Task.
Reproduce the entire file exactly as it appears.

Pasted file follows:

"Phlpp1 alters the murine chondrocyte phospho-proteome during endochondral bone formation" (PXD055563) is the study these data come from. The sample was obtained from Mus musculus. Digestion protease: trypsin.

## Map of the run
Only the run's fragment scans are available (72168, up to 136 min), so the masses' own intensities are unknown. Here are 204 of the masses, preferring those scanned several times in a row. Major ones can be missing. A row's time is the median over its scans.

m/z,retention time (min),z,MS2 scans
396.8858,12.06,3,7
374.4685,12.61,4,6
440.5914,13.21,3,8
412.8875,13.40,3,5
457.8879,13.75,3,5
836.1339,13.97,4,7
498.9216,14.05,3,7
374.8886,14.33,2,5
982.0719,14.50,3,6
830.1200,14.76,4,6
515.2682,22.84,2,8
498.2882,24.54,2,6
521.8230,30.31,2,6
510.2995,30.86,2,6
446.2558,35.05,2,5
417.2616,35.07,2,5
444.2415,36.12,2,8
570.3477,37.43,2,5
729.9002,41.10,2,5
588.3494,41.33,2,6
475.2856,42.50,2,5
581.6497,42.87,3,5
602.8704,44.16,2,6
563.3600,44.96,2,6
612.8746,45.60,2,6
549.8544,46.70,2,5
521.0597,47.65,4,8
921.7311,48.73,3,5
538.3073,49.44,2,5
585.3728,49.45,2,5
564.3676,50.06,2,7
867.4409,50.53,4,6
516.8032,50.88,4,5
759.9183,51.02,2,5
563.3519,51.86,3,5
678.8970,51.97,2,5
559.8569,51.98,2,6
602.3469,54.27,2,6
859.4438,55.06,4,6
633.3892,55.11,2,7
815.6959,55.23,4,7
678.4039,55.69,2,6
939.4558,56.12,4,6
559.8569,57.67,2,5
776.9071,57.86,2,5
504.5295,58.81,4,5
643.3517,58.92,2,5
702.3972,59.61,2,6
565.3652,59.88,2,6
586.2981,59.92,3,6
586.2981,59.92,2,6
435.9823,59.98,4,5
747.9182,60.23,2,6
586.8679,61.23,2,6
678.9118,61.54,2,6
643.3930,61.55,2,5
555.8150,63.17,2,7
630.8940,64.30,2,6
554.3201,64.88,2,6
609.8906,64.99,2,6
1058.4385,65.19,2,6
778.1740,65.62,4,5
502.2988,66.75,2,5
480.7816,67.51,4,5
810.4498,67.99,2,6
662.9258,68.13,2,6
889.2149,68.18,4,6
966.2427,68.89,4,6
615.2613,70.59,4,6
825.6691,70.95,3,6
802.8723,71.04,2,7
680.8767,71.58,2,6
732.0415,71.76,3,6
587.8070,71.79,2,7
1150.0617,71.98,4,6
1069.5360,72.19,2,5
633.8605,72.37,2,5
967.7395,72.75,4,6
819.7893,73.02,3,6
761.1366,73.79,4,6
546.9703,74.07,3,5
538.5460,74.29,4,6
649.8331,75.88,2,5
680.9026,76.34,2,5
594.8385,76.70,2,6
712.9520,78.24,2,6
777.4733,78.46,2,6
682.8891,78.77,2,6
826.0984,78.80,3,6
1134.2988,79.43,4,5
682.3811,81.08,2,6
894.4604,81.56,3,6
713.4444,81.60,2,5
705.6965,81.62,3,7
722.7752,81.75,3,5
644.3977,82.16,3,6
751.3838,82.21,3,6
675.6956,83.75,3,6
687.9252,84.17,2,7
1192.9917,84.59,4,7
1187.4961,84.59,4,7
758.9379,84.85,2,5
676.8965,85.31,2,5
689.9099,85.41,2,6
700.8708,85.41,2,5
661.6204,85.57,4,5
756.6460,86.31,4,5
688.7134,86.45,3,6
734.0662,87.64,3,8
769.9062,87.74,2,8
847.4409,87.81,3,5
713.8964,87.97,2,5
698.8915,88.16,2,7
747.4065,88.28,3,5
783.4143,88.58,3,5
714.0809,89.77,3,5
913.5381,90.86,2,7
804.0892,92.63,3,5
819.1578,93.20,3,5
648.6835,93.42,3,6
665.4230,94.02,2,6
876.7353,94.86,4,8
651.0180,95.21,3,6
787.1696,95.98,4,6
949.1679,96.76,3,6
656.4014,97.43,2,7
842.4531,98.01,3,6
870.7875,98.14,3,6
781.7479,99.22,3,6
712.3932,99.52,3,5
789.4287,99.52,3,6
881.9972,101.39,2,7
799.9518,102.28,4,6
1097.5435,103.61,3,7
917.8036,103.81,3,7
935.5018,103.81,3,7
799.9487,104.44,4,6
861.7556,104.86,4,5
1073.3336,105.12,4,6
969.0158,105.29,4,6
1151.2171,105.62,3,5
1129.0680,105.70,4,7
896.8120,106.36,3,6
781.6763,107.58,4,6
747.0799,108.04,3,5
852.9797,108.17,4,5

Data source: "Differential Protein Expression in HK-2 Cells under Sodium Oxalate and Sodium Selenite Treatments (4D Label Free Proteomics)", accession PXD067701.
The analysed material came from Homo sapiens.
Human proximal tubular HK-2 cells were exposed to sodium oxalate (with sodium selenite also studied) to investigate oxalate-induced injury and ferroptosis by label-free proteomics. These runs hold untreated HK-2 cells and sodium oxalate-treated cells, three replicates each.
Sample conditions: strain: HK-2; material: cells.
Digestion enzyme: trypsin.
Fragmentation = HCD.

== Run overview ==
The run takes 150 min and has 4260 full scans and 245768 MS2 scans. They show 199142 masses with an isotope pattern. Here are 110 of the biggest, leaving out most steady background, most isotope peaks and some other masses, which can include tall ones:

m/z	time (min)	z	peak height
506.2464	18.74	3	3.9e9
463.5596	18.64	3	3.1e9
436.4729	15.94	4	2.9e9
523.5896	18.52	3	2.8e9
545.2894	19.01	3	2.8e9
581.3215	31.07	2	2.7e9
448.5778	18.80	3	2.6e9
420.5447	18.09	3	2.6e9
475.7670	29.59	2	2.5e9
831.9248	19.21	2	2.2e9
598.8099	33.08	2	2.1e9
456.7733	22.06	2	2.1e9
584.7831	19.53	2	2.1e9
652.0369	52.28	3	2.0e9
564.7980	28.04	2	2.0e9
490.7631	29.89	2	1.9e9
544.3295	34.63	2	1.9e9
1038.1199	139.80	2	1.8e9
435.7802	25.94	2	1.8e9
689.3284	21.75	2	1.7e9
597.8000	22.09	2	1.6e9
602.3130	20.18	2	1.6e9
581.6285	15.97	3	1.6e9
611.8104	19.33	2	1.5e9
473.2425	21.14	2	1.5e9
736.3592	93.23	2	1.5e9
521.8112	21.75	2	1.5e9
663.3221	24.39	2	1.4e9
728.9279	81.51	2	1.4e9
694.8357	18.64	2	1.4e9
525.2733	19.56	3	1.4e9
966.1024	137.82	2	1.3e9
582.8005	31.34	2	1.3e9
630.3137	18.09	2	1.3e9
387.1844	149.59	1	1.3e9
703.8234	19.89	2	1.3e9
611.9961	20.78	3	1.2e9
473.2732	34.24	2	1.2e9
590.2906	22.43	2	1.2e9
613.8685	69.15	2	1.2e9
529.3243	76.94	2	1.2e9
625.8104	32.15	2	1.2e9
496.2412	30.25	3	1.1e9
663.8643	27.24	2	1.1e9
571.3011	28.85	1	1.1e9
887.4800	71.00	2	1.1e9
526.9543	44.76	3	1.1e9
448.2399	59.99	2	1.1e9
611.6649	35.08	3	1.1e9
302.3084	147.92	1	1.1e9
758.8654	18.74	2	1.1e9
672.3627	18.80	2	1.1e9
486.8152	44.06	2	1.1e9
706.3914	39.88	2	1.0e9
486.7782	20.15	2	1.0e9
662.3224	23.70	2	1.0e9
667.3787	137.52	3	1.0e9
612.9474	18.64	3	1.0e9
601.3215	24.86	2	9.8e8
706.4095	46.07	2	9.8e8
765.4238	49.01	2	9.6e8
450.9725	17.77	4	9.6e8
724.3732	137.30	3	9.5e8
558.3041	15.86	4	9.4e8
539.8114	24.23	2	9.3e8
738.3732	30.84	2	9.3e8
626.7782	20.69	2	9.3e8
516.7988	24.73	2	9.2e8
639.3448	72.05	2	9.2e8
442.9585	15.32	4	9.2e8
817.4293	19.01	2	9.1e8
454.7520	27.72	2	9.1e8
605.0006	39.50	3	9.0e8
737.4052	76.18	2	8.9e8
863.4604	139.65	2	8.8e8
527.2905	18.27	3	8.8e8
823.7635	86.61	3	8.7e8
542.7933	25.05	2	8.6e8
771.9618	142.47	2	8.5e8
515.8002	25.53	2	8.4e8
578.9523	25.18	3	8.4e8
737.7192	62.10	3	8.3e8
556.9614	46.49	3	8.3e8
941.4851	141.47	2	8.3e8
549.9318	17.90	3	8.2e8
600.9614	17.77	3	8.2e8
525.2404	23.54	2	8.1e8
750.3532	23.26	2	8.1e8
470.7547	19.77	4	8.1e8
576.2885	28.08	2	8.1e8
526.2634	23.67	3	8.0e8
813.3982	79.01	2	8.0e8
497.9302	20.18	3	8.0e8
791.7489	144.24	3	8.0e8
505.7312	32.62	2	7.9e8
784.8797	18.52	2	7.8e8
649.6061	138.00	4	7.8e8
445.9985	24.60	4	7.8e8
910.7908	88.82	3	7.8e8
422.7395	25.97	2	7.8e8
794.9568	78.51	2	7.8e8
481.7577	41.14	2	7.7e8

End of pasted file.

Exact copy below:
"Phlpp1 alters the murine chondrocyte phospho-proteome during endochondral bone formation" (PXD055563) is the study these data come from. The sample was obtained from Mus musculus. Digestion protease: trypsin.

## Map of the run
Only the run's fragment scans are available (72168, up to 136 min), so the masses' own intensities are unknown. Here are 204 of the masses, preferring those scanned several times in a row. Major ones can be missing. A row's time is the median over its scans.

m/z,retention time (min),z,MS2 scans
396.8858,12.06,3,7
374.4685,12.61,4,6
440.5914,13.21,3,8
412.8875,13.40,3,5
457.8879,13.75,3,5
836.1339,13.97,4,7
498.9216,14.05,3,7
374.8886,14.33,2,5
982.0719,14.50,3,6
830.1200,14.76,4,6
515.2682,22.84,2,8
498.2882,24.54,2,6
521.8230,30.31,2,6
510.2995,30.86,2,6
446.2558,35.05,2,5
417.2616,35.07,2,5
444.2415,36.12,2,8
570.3477,37.43,2,5
729.9002,41.10,2,5
588.3494,41.33,2,6
475.2856,42.50,2,5
581.6497,42.87,3,5
602.8704,44.16,2,6
563.3600,44.96,2,6
612.8746,45.60,2,6
549.8544,46.70,2,5
521.0597,47.65,4,8
921.7311,48.73,3,5
538.3073,49.44,2,5
585.3728,49.45,2,5
564.3676,50.06,2,7
867.4409,50.53,4,6
516.8032,50.88,4,5
759.9183,51.02,2,5
563.3519,51.86,3,5
678.8970,51.97,2,5
559.8569,51.98,2,6
602.3469,54.27,2,6
859.4438,55.06,4,6
633.3892,55.11,2,7
815.6959,55.23,4,7
678.4039,55.69,2,6
939.4558,56.12,4,6
559.8569,57.67,2,5
776.9071,57.86,2,5
504.5295,58.81,4,5
643.3517,58.92,2,5
702.3972,59.61,2,6
565.3652,59.88,2,6
586.2981,59.92,3,6
586.2981,59.92,2,6
435.9823,59.98,4,5
747.9182,60.23,2,6
586.8679,61.23,2,6
678.9118,61.54,2,6
643.3930,61.55,2,5
555.8150,63.17,2,7
630.8940,64.30,2,6
554.3201,64.88,2,6
609.8906,64.99,2,6
1058.4385,65.19,2,6
778.1740,65.62,4,5
502.2988,66.75,2,5
480.7816,67.51,4,5
810.4498,67.99,2,6
662.9258,68.13,2,6
889.2149,68.18,4,6
966.2427,68.89,4,6
615.2613,70.59,4,6
825.6691,70.95,3,6
802.8723,71.04,2,7
680.8767,71.58,2,6
732.0415,71.76,3,6
587.8070,71.79,2,7
1150.0617,71.98,4,6
1069.5360,72.19,2,5
633.8605,72.37,2,5
967.7395,72.75,4,6
819.7893,73.02,3,6
761.1366,73.79,4,6
546.9703,74.07,3,5
538.5460,74.29,4,6
649.8331,75.88,2,5
680.9026,76.34,2,5
594.8385,76.70,2,6
712.9520,78.24,2,6
777.4733,78.46,2,6
682.8891,78.77,2,6
826.0984,78.80,3,6
1134.2988,79.43,4,5
682.3811,81.08,2,6
894.4604,81.56,3,6
713.4444,81.60,2,5
705.6965,81.62,3,7
722.7752,81.75,3,5
644.3977,82.16,3,6
751.3838,82.21,3,6
675.6956,83.75,3,6
687.9252,84.17,2,7
1192.9917,84.59,4,7
1187.4961,84.59,4,7
758.9379,84.85,2,5
676.8965,85.31,2,5
689.9099,85.41,2,6
700.8708,85.41,2,5
661.6204,85.57,4,5
756.6460,86.31,4,5
688.7134,86.45,3,6
734.0662,87.64,3,8
769.9062,87.74,2,8
847.4409,87.81,3,5
713.8964,87.97,2,5
698.8915,88.16,2,7
747.4065,88.28,3,5
783.4143,88.58,3,5
714.0809,89.77,3,5
913.5381,90.86,2,7
804.0892,92.63,3,5
819.1578,93.20,3,5
648.6835,93.42,3,6
665.4230,94.02,2,6
876.7353,94.86,4,8
651.0180,95.21,3,6
787.1696,95.98,4,6
949.1679,96.76,3,6
656.4014,97.43,2,7
842.4531,98.01,3,6
870.7875,98.14,3,6
781.7479,99.22,3,6
712.3932,99.52,3,5
789.4287,99.52,3,6
881.9972,101.39,2,7
799.9518,102.28,4,6
1097.5435,103.61,3,7
917.8036,103.81,3,7
935.5018,103.81,3,7
799.9487,104.44,4,6
861.7556,104.86,4,5
1073.3336,105.12,4,6
969.0158,105.29,4,6
1151.2171,105.62,3,5
1129.0680,105.70,4,7
896.8120,106.36,3,6
781.6763,107.58,4,6
747.0799,108.04,3,5
852.9797,108.17,4,5

Data source: "Differential Protein Expression in HK-2 Cells under Sodium Oxalate and Sodium Selenite Treatments (4D Label Free Proteomics)", accession PXD067701.
The analysed material came from Homo sapiens.
Human proximal tubular HK-2 cells were exposed to sodium oxalate (with sodium selenite also studied) to investigate oxalate-induced injury and ferroptosis by label-free proteomics. These runs hold untreated HK-2 cells and sodium oxalate-treated cells, three replicates each.
Sample conditions: strain: HK-2; material: cells.
Digestion enzyme: trypsin.
Fragmentation = HCD.

== Run overview ==
The run takes 150 min and has 4260 full scans and 245768 MS2 scans. They show 199142 masses with an isotope pattern. Here are 110 of the biggest, leaving out most steady background, most isotope peaks and some other masses, which can include tall ones:

m/z	time (min)	z	peak height
506.2464	18.74	3	3.9e9
463.5596	18.64	3	3.1e9
436.4729	15.94	4	2.9e9
523.5896	18.52	3	2.8e9
545.2894	19.01	3	2.8e9
581.3215	31.07	2	2.7e9
448.5778	18.80	3	2.6e9
420.5447	18.09	3	2.6e9
475.7670	29.59	2	2.5e9
831.9248	19.21	2	2.2e9
598.8099	33.08	2	2.1e9
456.7733	22.06	2	2.1e9
584.7831	19.53	2	2.1e9
652.0369	52.28	3	2.0e9
564.7980	28.04	2	2.0e9
490.7631	29.89	2	1.9e9
544.3295	34.63	2	1.9e9
1038.1199	139.80	2	1.8e9
435.7802	25.94	2	1.8e9
689.3284	21.75	2	1.7e9
597.8000	22.09	2	1.6e9
602.3130	20.18	2	1.6e9
581.6285	15.97	3	1.6e9
611.8104	19.33	2	1.5e9
473.2425	21.14	2	1.5e9
736.3592	93.23	2	1.5e9
521.8112	21.75	2	1.5e9
663.3221	24.39	2	1.4e9
728.9279	81.51	2	1.4e9
694.8357	18.64	2	1.4e9
525.2733	19.56	3	1.4e9
966.1024	137.82	2	1.3e9
582.8005	31.34	2	1.3e9
630.3137	18.09	2	1.3e9
387.1844	149.59	1	1.3e9
703.8234	19.89	2	1.3e9
611.9961	20.78	3	1.2e9
473.2732	34.24	2	1.2e9
590.2906	22.43	2	1.2e9
613.8685	69.15	2	1.2e9
529.3243	76.94	2	1.2e9
625.8104	32.15	2	1.2e9
496.2412	30.25	3	1.1e9
663.8643	27.24	2	1.1e9
571.3011	28.85	1	1.1e9
887.4800	71.00	2	1.1e9
526.9543	44.76	3	1.1e9
448.2399	59.99	2	1.1e9
611.6649	35.08	3	1.1e9
302.3084	147.92	1	1.1e9
758.8654	18.74	2	1.1e9
672.3627	18.80	2	1.1e9
486.8152	44.06	2	1.1e9
706.3914	39.88	2	1.0e9
486.7782	20.15	2	1.0e9
662.3224	23.70	2	1.0e9
667.3787	137.52	3	1.0e9
612.9474	18.64	3	1.0e9
601.3215	24.86	2	9.8e8
706.4095	46.07	2	9.8e8
765.4238	49.01	2	9.6e8
450.9725	17.77	4	9.6e8
724.3732	137.30	3	9.5e8
558.3041	15.86	4	9.4e8
539.8114	24.23	2	9.3e8
738.3732	30.84	2	9.3e8
626.7782	20.69	2	9.3e8
516.7988	24.73	2	9.2e8
639.3448	72.05	2	9.2e8
442.9585	15.32	4	9.2e8
817.4293	19.01	2	9.1e8
454.7520	27.72	2	9.1e8
605.0006	39.50	3	9.0e8
737.4052	76.18	2	8.9e8
863.4604	139.65	2	8.8e8
527.2905	18.27	3	8.8e8
823.7635	86.61	3	8.7e8
542.7933	25.05	2	8.6e8
771.9618	142.47	2	8.5e8
515.8002	25.53	2	8.4e8
578.9523	25.18	3	8.4e8
737.7192	62.10	3	8.3e8
556.9614	46.49	3	8.3e8
941.4851	141.47	2	8.3e8
549.9318	17.90	3	8.2e8
600.9614	17.77	3	8.2e8
525.2404	23.54	2	8.1e8
750.3532	23.26	2	8.1e8
470.7547	19.77	4	8.1e8
576.2885	28.08	2	8.1e8
526.2634	23.67	3	8.0e8
813.3982	79.01	2	8.0e8
497.9302	20.18	3	8.0e8
791.7489	144.24	3	8.0e8
505.7312	32.62	2	7.9e8
784.8797	18.52	2	7.8e8
649.6061	138.00	4	7.8e8
445.9985	24.60	4	7.8e8
910.7908	88.82	3	7.8e8
422.7395	25.97	2	7.8e8
794.9568	78.51	2	7.8e8
481.7577	41.14	2	7.7e8